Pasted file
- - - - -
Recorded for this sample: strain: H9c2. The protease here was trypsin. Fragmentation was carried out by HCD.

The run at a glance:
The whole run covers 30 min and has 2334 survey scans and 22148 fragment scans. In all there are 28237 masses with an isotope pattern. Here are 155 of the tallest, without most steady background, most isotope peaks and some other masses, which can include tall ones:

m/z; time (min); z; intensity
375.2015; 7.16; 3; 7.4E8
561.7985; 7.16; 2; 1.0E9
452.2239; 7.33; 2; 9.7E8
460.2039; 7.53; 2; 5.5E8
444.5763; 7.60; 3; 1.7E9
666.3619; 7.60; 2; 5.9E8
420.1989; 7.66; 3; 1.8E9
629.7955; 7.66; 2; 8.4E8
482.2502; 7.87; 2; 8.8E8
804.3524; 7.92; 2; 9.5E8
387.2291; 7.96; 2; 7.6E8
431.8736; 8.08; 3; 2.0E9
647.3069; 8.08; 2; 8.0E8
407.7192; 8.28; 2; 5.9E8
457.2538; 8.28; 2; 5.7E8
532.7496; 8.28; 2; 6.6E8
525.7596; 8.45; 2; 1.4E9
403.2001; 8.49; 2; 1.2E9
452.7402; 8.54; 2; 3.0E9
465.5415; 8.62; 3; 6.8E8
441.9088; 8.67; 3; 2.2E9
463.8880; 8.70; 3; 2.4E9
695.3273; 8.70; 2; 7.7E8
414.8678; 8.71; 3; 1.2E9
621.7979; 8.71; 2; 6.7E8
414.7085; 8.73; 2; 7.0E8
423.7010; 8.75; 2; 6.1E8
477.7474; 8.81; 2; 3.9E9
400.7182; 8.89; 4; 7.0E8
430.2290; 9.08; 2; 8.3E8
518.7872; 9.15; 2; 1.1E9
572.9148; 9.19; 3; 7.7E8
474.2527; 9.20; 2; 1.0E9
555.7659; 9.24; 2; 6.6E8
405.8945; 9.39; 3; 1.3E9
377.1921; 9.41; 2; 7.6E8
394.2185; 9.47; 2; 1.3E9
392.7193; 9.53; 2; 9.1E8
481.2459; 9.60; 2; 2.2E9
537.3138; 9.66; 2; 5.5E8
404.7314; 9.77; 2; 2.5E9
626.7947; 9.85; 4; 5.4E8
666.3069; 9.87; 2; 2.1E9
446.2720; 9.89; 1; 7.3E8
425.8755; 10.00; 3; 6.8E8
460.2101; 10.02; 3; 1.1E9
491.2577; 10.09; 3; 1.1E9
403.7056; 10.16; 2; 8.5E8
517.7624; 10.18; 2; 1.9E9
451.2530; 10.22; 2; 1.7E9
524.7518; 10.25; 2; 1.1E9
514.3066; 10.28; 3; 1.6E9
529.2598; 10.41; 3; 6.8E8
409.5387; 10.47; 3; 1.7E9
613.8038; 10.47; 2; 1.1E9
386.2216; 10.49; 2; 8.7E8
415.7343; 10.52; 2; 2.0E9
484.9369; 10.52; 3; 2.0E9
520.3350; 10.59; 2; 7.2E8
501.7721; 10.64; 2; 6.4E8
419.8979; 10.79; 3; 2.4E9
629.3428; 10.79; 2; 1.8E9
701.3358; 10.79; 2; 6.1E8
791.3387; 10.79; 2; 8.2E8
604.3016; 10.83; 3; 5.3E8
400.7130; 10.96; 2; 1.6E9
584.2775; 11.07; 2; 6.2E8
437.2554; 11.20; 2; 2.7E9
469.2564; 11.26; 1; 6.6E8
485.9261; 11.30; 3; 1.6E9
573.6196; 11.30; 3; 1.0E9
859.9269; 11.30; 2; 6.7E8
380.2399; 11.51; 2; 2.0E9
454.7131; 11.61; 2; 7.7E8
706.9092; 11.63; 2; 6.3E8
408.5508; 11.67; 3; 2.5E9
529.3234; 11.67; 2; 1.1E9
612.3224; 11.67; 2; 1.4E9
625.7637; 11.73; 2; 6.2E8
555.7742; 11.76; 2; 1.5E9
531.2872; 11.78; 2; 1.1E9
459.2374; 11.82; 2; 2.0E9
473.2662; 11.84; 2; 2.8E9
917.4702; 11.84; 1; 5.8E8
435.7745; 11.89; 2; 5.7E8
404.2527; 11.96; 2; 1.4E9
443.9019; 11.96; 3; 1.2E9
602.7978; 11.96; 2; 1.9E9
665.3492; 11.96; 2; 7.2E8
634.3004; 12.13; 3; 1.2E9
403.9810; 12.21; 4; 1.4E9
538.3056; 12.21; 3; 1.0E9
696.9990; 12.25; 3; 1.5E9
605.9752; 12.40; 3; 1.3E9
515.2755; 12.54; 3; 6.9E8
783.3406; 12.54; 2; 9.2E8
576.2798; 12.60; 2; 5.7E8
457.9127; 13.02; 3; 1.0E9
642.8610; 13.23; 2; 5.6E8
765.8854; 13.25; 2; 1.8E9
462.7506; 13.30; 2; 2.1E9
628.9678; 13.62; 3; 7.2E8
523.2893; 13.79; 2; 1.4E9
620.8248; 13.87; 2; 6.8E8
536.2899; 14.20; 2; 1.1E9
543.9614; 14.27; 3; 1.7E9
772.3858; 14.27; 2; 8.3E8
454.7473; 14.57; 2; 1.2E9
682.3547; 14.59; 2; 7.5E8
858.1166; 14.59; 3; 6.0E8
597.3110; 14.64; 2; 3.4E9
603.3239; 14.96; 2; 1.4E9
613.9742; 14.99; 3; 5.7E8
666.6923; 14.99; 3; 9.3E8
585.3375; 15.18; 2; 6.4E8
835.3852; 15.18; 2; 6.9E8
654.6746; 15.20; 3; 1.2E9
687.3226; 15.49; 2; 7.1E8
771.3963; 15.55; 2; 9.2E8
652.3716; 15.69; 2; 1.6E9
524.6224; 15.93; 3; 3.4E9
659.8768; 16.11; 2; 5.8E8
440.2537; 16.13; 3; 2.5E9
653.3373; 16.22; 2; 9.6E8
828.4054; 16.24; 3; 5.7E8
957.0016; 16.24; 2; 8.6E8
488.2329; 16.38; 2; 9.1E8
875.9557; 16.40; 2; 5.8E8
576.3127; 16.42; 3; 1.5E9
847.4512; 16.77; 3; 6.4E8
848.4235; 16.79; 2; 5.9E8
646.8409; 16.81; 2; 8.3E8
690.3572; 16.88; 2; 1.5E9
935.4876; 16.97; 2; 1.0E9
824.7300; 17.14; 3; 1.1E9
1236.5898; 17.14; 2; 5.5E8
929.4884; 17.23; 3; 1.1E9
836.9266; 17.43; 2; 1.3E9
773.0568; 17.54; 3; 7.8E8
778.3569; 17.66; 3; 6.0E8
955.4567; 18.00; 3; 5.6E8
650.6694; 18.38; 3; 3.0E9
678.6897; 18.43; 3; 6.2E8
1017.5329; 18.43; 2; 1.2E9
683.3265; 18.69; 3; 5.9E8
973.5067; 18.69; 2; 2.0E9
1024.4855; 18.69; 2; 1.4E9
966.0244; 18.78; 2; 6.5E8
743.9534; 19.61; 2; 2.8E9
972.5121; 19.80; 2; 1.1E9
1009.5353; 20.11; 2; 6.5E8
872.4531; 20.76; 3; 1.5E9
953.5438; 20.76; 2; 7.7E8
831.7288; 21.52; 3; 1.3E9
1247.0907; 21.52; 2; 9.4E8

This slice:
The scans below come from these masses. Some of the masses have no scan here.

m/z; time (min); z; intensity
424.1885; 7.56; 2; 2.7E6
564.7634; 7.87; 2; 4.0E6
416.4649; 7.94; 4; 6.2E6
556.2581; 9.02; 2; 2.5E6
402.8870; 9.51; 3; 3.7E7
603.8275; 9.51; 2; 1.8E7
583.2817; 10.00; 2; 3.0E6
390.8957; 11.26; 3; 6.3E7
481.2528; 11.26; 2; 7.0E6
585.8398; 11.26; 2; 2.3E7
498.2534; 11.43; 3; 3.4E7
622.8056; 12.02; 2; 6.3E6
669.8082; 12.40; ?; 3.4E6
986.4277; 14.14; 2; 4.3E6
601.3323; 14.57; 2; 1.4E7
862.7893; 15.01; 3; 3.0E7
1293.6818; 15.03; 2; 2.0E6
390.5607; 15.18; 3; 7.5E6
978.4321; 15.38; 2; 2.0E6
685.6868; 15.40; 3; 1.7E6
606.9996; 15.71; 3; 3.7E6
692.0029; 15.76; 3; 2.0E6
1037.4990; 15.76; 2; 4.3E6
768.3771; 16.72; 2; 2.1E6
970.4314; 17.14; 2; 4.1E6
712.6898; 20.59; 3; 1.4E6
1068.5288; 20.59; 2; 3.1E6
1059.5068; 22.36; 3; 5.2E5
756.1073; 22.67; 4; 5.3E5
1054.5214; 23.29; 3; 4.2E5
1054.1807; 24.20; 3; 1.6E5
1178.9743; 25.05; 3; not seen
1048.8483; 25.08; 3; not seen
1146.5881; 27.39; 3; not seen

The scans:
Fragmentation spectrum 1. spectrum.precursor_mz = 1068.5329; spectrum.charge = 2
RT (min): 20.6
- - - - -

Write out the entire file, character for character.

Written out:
Recorded for this sample: strain: H9c2. The protease here was trypsin. Fragmentation was carried out by HCD.

The run at a glance:
The whole run covers 30 min and has 2334 survey scans and 22148 fragment scans. In all there are 28237 masses with an isotope pattern. Here are 155 of the tallest, without most steady background, most isotope peaks and some other masses, which can include tall ones:

m/z; time (min); z; intensity
375.2015; 7.16; 3; 7.4E8
561.7985; 7.16; 2; 1.0E9
452.2239; 7.33; 2; 9.7E8
460.2039; 7.53; 2; 5.5E8
444.5763; 7.60; 3; 1.7E9
666.3619; 7.60; 2; 5.9E8
420.1989; 7.66; 3; 1.8E9
629.7955; 7.66; 2; 8.4E8
482.2502; 7.87; 2; 8.8E8
804.3524; 7.92; 2; 9.5E8
387.2291; 7.96; 2; 7.6E8
431.8736; 8.08; 3; 2.0E9
647.3069; 8.08; 2; 8.0E8
407.7192; 8.28; 2; 5.9E8
457.2538; 8.28; 2; 5.7E8
532.7496; 8.28; 2; 6.6E8
525.7596; 8.45; 2; 1.4E9
403.2001; 8.49; 2; 1.2E9
452.7402; 8.54; 2; 3.0E9
465.5415; 8.62; 3; 6.8E8
441.9088; 8.67; 3; 2.2E9
463.8880; 8.70; 3; 2.4E9
695.3273; 8.70; 2; 7.7E8
414.8678; 8.71; 3; 1.2E9
621.7979; 8.71; 2; 6.7E8
414.7085; 8.73; 2; 7.0E8
423.7010; 8.75; 2; 6.1E8
477.7474; 8.81; 2; 3.9E9
400.7182; 8.89; 4; 7.0E8
430.2290; 9.08; 2; 8.3E8
518.7872; 9.15; 2; 1.1E9
572.9148; 9.19; 3; 7.7E8
474.2527; 9.20; 2; 1.0E9
555.7659; 9.24; 2; 6.6E8
405.8945; 9.39; 3; 1.3E9
377.1921; 9.41; 2; 7.6E8
394.2185; 9.47; 2; 1.3E9
392.7193; 9.53; 2; 9.1E8
481.2459; 9.60; 2; 2.2E9
537.3138; 9.66; 2; 5.5E8
404.7314; 9.77; 2; 2.5E9
626.7947; 9.85; 4; 5.4E8
666.3069; 9.87; 2; 2.1E9
446.2720; 9.89; 1; 7.3E8
425.8755; 10.00; 3; 6.8E8
460.2101; 10.02; 3; 1.1E9
491.2577; 10.09; 3; 1.1E9
403.7056; 10.16; 2; 8.5E8
517.7624; 10.18; 2; 1.9E9
451.2530; 10.22; 2; 1.7E9
524.7518; 10.25; 2; 1.1E9
514.3066; 10.28; 3; 1.6E9
529.2598; 10.41; 3; 6.8E8
409.5387; 10.47; 3; 1.7E9
613.8038; 10.47; 2; 1.1E9
386.2216; 10.49; 2; 8.7E8
415.7343; 10.52; 2; 2.0E9
484.9369; 10.52; 3; 2.0E9
520.3350; 10.59; 2; 7.2E8
501.7721; 10.64; 2; 6.4E8
419.8979; 10.79; 3; 2.4E9
629.3428; 10.79; 2; 1.8E9
701.3358; 10.79; 2; 6.1E8
791.3387; 10.79; 2; 8.2E8
604.3016; 10.83; 3; 5.3E8
400.7130; 10.96; 2; 1.6E9
584.2775; 11.07; 2; 6.2E8
437.2554; 11.20; 2; 2.7E9
469.2564; 11.26; 1; 6.6E8
485.9261; 11.30; 3; 1.6E9
573.6196; 11.30; 3; 1.0E9
859.9269; 11.30; 2; 6.7E8
380.2399; 11.51; 2; 2.0E9
454.7131; 11.61; 2; 7.7E8
706.9092; 11.63; 2; 6.3E8
408.5508; 11.67; 3; 2.5E9
529.3234; 11.67; 2; 1.1E9
612.3224; 11.67; 2; 1.4E9
625.7637; 11.73; 2; 6.2E8
555.7742; 11.76; 2; 1.5E9
531.2872; 11.78; 2; 1.1E9
459.2374; 11.82; 2; 2.0E9
473.2662; 11.84; 2; 2.8E9
917.4702; 11.84; 1; 5.8E8
435.7745; 11.89; 2; 5.7E8
404.2527; 11.96; 2; 1.4E9
443.9019; 11.96; 3; 1.2E9
602.7978; 11.96; 2; 1.9E9
665.3492; 11.96; 2; 7.2E8
634.3004; 12.13; 3; 1.2E9
403.9810; 12.21; 4; 1.4E9
538.3056; 12.21; 3; 1.0E9
696.9990; 12.25; 3; 1.5E9
605.9752; 12.40; 3; 1.3E9
515.2755; 12.54; 3; 6.9E8
783.3406; 12.54; 2; 9.2E8
576.2798; 12.60; 2; 5.7E8
457.9127; 13.02; 3; 1.0E9
642.8610; 13.23; 2; 5.6E8
765.8854; 13.25; 2; 1.8E9
462.7506; 13.30; 2; 2.1E9
628.9678; 13.62; 3; 7.2E8
523.2893; 13.79; 2; 1.4E9
620.8248; 13.87; 2; 6.8E8
536.2899; 14.20; 2; 1.1E9
543.9614; 14.27; 3; 1.7E9
772.3858; 14.27; 2; 8.3E8
454.7473; 14.57; 2; 1.2E9
682.3547; 14.59; 2; 7.5E8
858.1166; 14.59; 3; 6.0E8
597.3110; 14.64; 2; 3.4E9
603.3239; 14.96; 2; 1.4E9
613.9742; 14.99; 3; 5.7E8
666.6923; 14.99; 3; 9.3E8
585.3375; 15.18; 2; 6.4E8
835.3852; 15.18; 2; 6.9E8
654.6746; 15.20; 3; 1.2E9
687.3226; 15.49; 2; 7.1E8
771.3963; 15.55; 2; 9.2E8
652.3716; 15.69; 2; 1.6E9
524.6224; 15.93; 3; 3.4E9
659.8768; 16.11; 2; 5.8E8
440.2537; 16.13; 3; 2.5E9
653.3373; 16.22; 2; 9.6E8
828.4054; 16.24; 3; 5.7E8
957.0016; 16.24; 2; 8.6E8
488.2329; 16.38; 2; 9.1E8
875.9557; 16.40; 2; 5.8E8
576.3127; 16.42; 3; 1.5E9
847.4512; 16.77; 3; 6.4E8
848.4235; 16.79; 2; 5.9E8
646.8409; 16.81; 2; 8.3E8
690.3572; 16.88; 2; 1.5E9
935.4876; 16.97; 2; 1.0E9
824.7300; 17.14; 3; 1.1E9
1236.5898; 17.14; 2; 5.5E8
929.4884; 17.23; 3; 1.1E9
836.9266; 17.43; 2; 1.3E9
773.0568; 17.54; 3; 7.8E8
778.3569; 17.66; 3; 6.0E8
955.4567; 18.00; 3; 5.6E8
650.6694; 18.38; 3; 3.0E9
678.6897; 18.43; 3; 6.2E8
1017.5329; 18.43; 2; 1.2E9
683.3265; 18.69; 3; 5.9E8
973.5067; 18.69; 2; 2.0E9
1024.4855; 18.69; 2; 1.4E9
966.0244; 18.78; 2; 6.5E8
743.9534; 19.61; 2; 2.8E9
972.5121; 19.80; 2; 1.1E9
1009.5353; 20.11; 2; 6.5E8
872.4531; 20.76; 3; 1.5E9
953.5438; 20.76; 2; 7.7E8
831.7288; 21.52; 3; 1.3E9
1247.0907; 21.52; 2; 9.4E8

This slice:
The scans below come from these masses. Some of the masses have no scan here.

m/z; time (min); z; intensity
424.1885; 7.56; 2; 2.7E6
564.7634; 7.87; 2; 4.0E6
416.4649; 7.94; 4; 6.2E6
556.2581; 9.02; 2; 2.5E6
402.8870; 9.51; 3; 3.7E7
603.8275; 9.51; 2; 1.8E7
583.2817; 10.00; 2; 3.0E6
390.8957; 11.26; 3; 6.3E7
481.2528; 11.26; 2; 7.0E6
585.8398; 11.26; 2; 2.3E7
498.2534; 11.43; 3; 3.4E7
622.8056; 12.02; 2; 6.3E6
669.8082; 12.40; ?; 3.4E6
986.4277; 14.14; 2; 4.3E6
601.3323; 14.57; 2; 1.4E7
862.7893; 15.01; 3; 3.0E7
1293.6818; 15.03; 2; 2.0E6
390.5607; 15.18; 3; 7.5E6
978.4321; 15.38; 2; 2.0E6
685.6868; 15.40; 3; 1.7E6
606.9996; 15.71; 3; 3.7E6
692.0029; 15.76; 3; 2.0E6
1037.4990; 15.76; 2; 4.3E6
768.3771; 16.72; 2; 2.1E6
970.4314; 17.14; 2; 4.1E6
712.6898; 20.59; 3; 1.4E6
1068.5288; 20.59; 2; 3.1E6
1059.5068; 22.36; 3; 5.2E5
756.1073; 22.67; 4; 5.3E5
1054.5214; 23.29; 3; 4.2E5
1054.1807; 24.20; 3; 1.6E5
1178.9743; 25.05; 3; not seen
1048.8483; 25.08; 3; not seen
1146.5881; 27.39; 3; not seen

The scans:
Fragmentation spectrum 1. spectrum.precursor_mz = 1068.5329; spectrum.charge = 2
RT (min): 20.6